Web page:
Too tired to find a campsite we slept in the car at the National Forest adjacent to Rushmore. In the morning we set up camp, discovered water, and set out to do some climbing (smart with a migraine, don’t you think?!?). One small issue: these are granite pillars, with camouflaged bolts placed at varying intervals. Sometimes the routes were bolted safely like in the Red, other times they were more like western routes where the first bolt is 20ft up and the anchors are at 30 ft… So identifying routes can be difficult. Add to that the fact that the last guidebook put out was published in 1995 (there are at least twice as many routes now), contains very limited drawn pictures of faces, and mostly contains crudely drawn topo maps of pillars (so an oval could represent either a tall cylindrical pillar or one that is conical and short). Poor descriptions added to the problem, and most of the time locals point out which routes are good and which to avoid, and help visitors orient themselves. Sturgis motorcycle week was about to start, so there were no locals climbing. It is no surprise then, that we started one fin over from where we planned and accidentally got on a 10a when we thought we were on a 7 (non-climbers read here the route was much harder than expected, but still in our range)… oops! The rest of the day was, thankfully, delightful and uneventful.

We met the most wonderful people camping at the Forest Service area at Wrinkled Rock: several teachers, and several other people making the most of unemployment. But the place was pretty much ours, Sturgis scared everyone else away. We learned from a local that a new book is coming out sometime in the next year with all the new routes in it, pictures, etc. After talking with the rangers, we found out that Leeloo was welcome on leash in many more of the climbing areas than expected, and we extended our stay to get more of the classics in.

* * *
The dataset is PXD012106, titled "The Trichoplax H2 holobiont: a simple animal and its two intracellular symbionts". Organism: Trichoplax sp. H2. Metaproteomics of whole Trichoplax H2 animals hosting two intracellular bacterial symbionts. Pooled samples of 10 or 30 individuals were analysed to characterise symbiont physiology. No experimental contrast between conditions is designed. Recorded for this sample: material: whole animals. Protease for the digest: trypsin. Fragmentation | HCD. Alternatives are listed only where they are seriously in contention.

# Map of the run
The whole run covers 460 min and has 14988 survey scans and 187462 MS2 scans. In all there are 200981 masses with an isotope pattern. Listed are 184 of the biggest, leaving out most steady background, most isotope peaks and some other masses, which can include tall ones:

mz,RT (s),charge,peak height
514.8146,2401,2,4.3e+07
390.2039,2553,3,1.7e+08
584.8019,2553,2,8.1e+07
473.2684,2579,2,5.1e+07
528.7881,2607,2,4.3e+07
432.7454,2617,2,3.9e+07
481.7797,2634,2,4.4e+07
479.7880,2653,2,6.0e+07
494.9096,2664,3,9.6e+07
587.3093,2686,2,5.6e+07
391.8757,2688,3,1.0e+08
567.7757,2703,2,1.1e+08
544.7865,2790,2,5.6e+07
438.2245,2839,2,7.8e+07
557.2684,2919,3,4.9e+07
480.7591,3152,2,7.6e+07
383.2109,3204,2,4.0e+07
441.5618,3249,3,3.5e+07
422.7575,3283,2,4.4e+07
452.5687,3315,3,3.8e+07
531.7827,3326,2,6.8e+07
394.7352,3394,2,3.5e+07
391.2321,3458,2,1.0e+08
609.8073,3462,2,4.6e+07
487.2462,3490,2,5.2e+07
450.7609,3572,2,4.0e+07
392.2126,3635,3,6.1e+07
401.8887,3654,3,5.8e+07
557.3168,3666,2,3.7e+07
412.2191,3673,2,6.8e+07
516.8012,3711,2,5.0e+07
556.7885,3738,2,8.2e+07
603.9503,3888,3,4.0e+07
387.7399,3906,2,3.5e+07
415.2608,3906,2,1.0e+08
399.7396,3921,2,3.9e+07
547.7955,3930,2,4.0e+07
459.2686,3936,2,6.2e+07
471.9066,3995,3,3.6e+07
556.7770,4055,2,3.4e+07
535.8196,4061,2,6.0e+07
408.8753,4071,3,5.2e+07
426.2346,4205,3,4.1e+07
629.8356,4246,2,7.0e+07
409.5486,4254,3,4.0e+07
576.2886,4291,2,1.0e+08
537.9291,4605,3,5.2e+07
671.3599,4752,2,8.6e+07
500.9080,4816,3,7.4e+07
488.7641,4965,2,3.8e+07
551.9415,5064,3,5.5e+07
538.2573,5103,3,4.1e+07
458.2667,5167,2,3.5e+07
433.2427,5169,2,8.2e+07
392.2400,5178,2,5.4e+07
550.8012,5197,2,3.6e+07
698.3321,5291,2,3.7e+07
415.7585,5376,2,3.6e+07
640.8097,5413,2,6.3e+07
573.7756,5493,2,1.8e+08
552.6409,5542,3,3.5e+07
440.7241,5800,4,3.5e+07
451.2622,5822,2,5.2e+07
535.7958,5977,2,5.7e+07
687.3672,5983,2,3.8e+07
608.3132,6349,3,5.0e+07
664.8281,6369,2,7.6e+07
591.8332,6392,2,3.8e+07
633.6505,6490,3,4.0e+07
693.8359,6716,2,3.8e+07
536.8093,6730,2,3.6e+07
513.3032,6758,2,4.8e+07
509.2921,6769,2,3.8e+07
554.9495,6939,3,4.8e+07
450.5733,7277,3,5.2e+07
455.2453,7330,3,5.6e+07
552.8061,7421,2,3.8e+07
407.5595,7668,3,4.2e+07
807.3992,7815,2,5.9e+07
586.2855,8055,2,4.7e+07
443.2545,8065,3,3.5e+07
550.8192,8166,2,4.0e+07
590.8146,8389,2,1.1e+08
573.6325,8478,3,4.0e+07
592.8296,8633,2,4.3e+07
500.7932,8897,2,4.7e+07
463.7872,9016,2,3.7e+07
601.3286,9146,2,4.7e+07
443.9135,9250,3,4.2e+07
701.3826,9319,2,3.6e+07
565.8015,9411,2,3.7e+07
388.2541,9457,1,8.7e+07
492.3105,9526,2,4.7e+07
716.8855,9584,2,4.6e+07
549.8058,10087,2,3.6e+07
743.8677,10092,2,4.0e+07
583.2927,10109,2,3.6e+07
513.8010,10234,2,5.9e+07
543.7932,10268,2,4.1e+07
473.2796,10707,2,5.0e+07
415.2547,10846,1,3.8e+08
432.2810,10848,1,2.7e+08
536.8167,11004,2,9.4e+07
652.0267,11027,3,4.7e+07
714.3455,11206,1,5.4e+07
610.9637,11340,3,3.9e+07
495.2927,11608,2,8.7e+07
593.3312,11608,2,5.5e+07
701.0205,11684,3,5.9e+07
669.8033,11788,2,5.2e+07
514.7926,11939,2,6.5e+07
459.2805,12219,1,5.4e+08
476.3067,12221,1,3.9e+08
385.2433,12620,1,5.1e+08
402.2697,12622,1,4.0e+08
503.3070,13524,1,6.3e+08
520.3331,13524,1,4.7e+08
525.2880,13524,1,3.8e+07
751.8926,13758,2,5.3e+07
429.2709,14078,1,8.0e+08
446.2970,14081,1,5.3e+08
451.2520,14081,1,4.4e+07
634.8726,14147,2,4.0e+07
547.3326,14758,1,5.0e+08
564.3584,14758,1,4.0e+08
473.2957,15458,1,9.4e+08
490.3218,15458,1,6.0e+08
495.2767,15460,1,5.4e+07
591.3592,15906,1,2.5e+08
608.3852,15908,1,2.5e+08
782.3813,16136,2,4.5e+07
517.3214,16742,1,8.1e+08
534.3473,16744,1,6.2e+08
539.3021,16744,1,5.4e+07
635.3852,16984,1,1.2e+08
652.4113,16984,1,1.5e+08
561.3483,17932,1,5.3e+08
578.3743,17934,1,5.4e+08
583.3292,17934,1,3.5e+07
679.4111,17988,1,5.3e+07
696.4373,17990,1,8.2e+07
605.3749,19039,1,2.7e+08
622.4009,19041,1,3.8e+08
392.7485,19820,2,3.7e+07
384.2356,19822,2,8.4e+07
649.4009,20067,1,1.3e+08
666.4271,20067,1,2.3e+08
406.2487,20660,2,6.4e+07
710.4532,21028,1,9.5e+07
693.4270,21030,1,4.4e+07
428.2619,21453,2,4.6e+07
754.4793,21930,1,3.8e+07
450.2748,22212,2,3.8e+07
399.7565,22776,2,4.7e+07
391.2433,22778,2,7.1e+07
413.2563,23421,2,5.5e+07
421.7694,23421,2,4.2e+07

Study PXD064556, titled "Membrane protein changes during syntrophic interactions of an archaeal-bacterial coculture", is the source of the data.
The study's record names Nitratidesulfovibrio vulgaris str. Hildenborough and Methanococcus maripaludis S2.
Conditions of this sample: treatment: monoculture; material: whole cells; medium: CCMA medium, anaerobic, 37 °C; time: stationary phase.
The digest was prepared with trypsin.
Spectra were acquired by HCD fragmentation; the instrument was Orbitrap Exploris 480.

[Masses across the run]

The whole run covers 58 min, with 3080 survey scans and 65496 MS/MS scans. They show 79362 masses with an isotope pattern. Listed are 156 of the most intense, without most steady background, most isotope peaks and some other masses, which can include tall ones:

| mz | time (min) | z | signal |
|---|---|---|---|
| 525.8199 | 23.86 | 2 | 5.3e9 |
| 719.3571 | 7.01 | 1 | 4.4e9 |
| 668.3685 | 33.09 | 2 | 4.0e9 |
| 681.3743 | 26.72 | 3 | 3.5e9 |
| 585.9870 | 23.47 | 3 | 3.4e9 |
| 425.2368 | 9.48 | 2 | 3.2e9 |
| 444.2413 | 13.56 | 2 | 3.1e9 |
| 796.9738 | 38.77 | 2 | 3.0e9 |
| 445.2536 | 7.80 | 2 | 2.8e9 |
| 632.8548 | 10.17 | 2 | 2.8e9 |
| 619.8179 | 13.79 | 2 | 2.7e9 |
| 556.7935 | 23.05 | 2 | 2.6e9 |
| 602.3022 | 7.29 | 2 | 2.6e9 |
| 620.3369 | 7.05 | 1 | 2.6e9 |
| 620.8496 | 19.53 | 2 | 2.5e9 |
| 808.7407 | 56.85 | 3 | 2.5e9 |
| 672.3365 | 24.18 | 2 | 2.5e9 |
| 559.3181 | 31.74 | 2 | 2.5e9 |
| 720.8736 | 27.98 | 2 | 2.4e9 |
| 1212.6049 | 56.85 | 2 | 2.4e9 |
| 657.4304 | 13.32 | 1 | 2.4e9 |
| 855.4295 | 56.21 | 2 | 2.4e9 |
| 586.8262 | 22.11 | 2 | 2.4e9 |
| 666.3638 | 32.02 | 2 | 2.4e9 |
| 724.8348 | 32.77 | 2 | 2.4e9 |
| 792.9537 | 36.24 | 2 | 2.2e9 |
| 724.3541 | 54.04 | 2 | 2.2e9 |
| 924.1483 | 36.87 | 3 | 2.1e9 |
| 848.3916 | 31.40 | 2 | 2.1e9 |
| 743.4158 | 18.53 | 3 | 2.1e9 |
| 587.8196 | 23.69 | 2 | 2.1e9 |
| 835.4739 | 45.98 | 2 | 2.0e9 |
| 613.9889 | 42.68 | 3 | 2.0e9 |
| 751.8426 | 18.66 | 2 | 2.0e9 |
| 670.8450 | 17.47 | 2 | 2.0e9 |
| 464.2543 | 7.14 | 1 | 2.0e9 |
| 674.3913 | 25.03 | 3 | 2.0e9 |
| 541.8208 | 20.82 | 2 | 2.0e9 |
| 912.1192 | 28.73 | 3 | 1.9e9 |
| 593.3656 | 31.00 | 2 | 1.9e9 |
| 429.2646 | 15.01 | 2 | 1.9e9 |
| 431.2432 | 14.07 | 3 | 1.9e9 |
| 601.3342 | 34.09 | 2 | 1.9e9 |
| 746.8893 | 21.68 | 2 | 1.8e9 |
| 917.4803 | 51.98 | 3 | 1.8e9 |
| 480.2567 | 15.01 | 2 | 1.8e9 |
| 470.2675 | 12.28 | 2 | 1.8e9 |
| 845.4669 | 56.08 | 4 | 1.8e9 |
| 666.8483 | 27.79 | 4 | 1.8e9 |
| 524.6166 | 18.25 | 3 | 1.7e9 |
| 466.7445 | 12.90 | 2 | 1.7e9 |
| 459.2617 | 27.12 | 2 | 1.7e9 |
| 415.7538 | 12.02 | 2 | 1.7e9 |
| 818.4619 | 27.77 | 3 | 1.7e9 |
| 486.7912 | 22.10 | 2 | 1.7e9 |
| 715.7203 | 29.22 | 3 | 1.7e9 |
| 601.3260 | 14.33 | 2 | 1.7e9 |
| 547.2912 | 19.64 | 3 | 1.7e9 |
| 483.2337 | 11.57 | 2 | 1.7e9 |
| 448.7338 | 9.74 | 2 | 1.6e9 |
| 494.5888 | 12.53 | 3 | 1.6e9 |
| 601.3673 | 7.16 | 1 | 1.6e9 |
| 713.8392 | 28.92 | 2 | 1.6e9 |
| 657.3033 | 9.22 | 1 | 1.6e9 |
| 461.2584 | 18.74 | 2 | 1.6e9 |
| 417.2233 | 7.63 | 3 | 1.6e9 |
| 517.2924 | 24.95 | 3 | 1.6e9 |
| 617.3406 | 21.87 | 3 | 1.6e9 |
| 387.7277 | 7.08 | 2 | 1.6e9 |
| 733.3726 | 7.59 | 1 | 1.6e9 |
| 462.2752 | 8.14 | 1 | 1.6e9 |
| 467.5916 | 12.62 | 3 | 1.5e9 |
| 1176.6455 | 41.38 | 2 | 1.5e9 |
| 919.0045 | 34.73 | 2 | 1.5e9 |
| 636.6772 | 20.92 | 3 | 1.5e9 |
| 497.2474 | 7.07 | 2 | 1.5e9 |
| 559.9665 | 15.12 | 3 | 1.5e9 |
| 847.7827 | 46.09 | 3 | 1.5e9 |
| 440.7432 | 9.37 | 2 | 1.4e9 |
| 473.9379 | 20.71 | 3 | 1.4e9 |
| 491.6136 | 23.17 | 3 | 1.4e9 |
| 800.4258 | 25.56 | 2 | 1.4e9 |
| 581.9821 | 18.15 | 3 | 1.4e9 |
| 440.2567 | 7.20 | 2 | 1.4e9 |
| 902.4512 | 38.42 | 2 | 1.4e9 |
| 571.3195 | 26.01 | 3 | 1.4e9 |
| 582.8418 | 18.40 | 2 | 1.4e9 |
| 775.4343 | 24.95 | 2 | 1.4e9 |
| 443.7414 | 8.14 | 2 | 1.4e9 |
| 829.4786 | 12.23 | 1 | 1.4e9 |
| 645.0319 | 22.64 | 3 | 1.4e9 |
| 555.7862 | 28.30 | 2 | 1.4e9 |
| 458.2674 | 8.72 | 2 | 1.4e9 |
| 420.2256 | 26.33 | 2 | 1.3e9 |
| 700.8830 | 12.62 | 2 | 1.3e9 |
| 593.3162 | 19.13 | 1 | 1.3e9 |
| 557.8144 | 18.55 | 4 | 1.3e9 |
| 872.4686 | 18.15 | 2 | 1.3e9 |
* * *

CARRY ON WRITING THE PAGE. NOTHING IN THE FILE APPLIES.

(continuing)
Rushmore is granite. Large grained, rough, chossy (bits break off when you climb), full of greasy quartz crystals, odd hand-holds rock that is completely different than sandstone. Most of the routes were slabby, and chewed up our shoes. And our rope. Oops. Worth it! But we missed our chance to climb at the needles with a local we had become friends with; he wanted to climb on our rest/travel day.

Said hi to the president’s heads, then headed out for Devils Tower. It has been raining here almost every evening. You can watch the clouds come in really quickly, rain for 10 minutes or so, then blow away. It is all very different than at home. Weather underground forecasted rain all day for the past 2 days. Good thing it was wrong!


Got up early, headed to the tower, registered, and started our approach. Curtis bought a small book of the climbs out there, decent route drawings, but no descriptions. Very little information was in the book about the approaches or descents… do you sense a pattern forming here? I do! So we started our approach, left the paved tourist trail, and started picking out the trail through the talus field. We got all the way up to the tower (note, NEVER mention your opinion of talus slopes until you know you are done with them or Murphy’s law will bite you in the butt), and found that we were not near our climb. We were near some 5.11 cracks (non-climbers read here: very difficult). Found out later that we were on the correct approach for the “easy” route we had planned, but if you don’t know your way around the base of Devils Tower then you wouldn’t be able to navigate the ins and outs of the slabby and slightly slick columns. So BACK down the talus slope we went… and picked our way through the boulders and bity stones to the other side of the route, then headed BACK up the talus field. Got out the rope about 120 feet below the start of the climb and improvised a 5.5 climb up to the start of the route. Approaching the route took as long as climbing it!

The Park Service recognizes the draw that climbers are to the tourists. Many of the benches and viewing areas are designed to be shady and in prime view of the climbing routes. We were on display like animals in the zoo!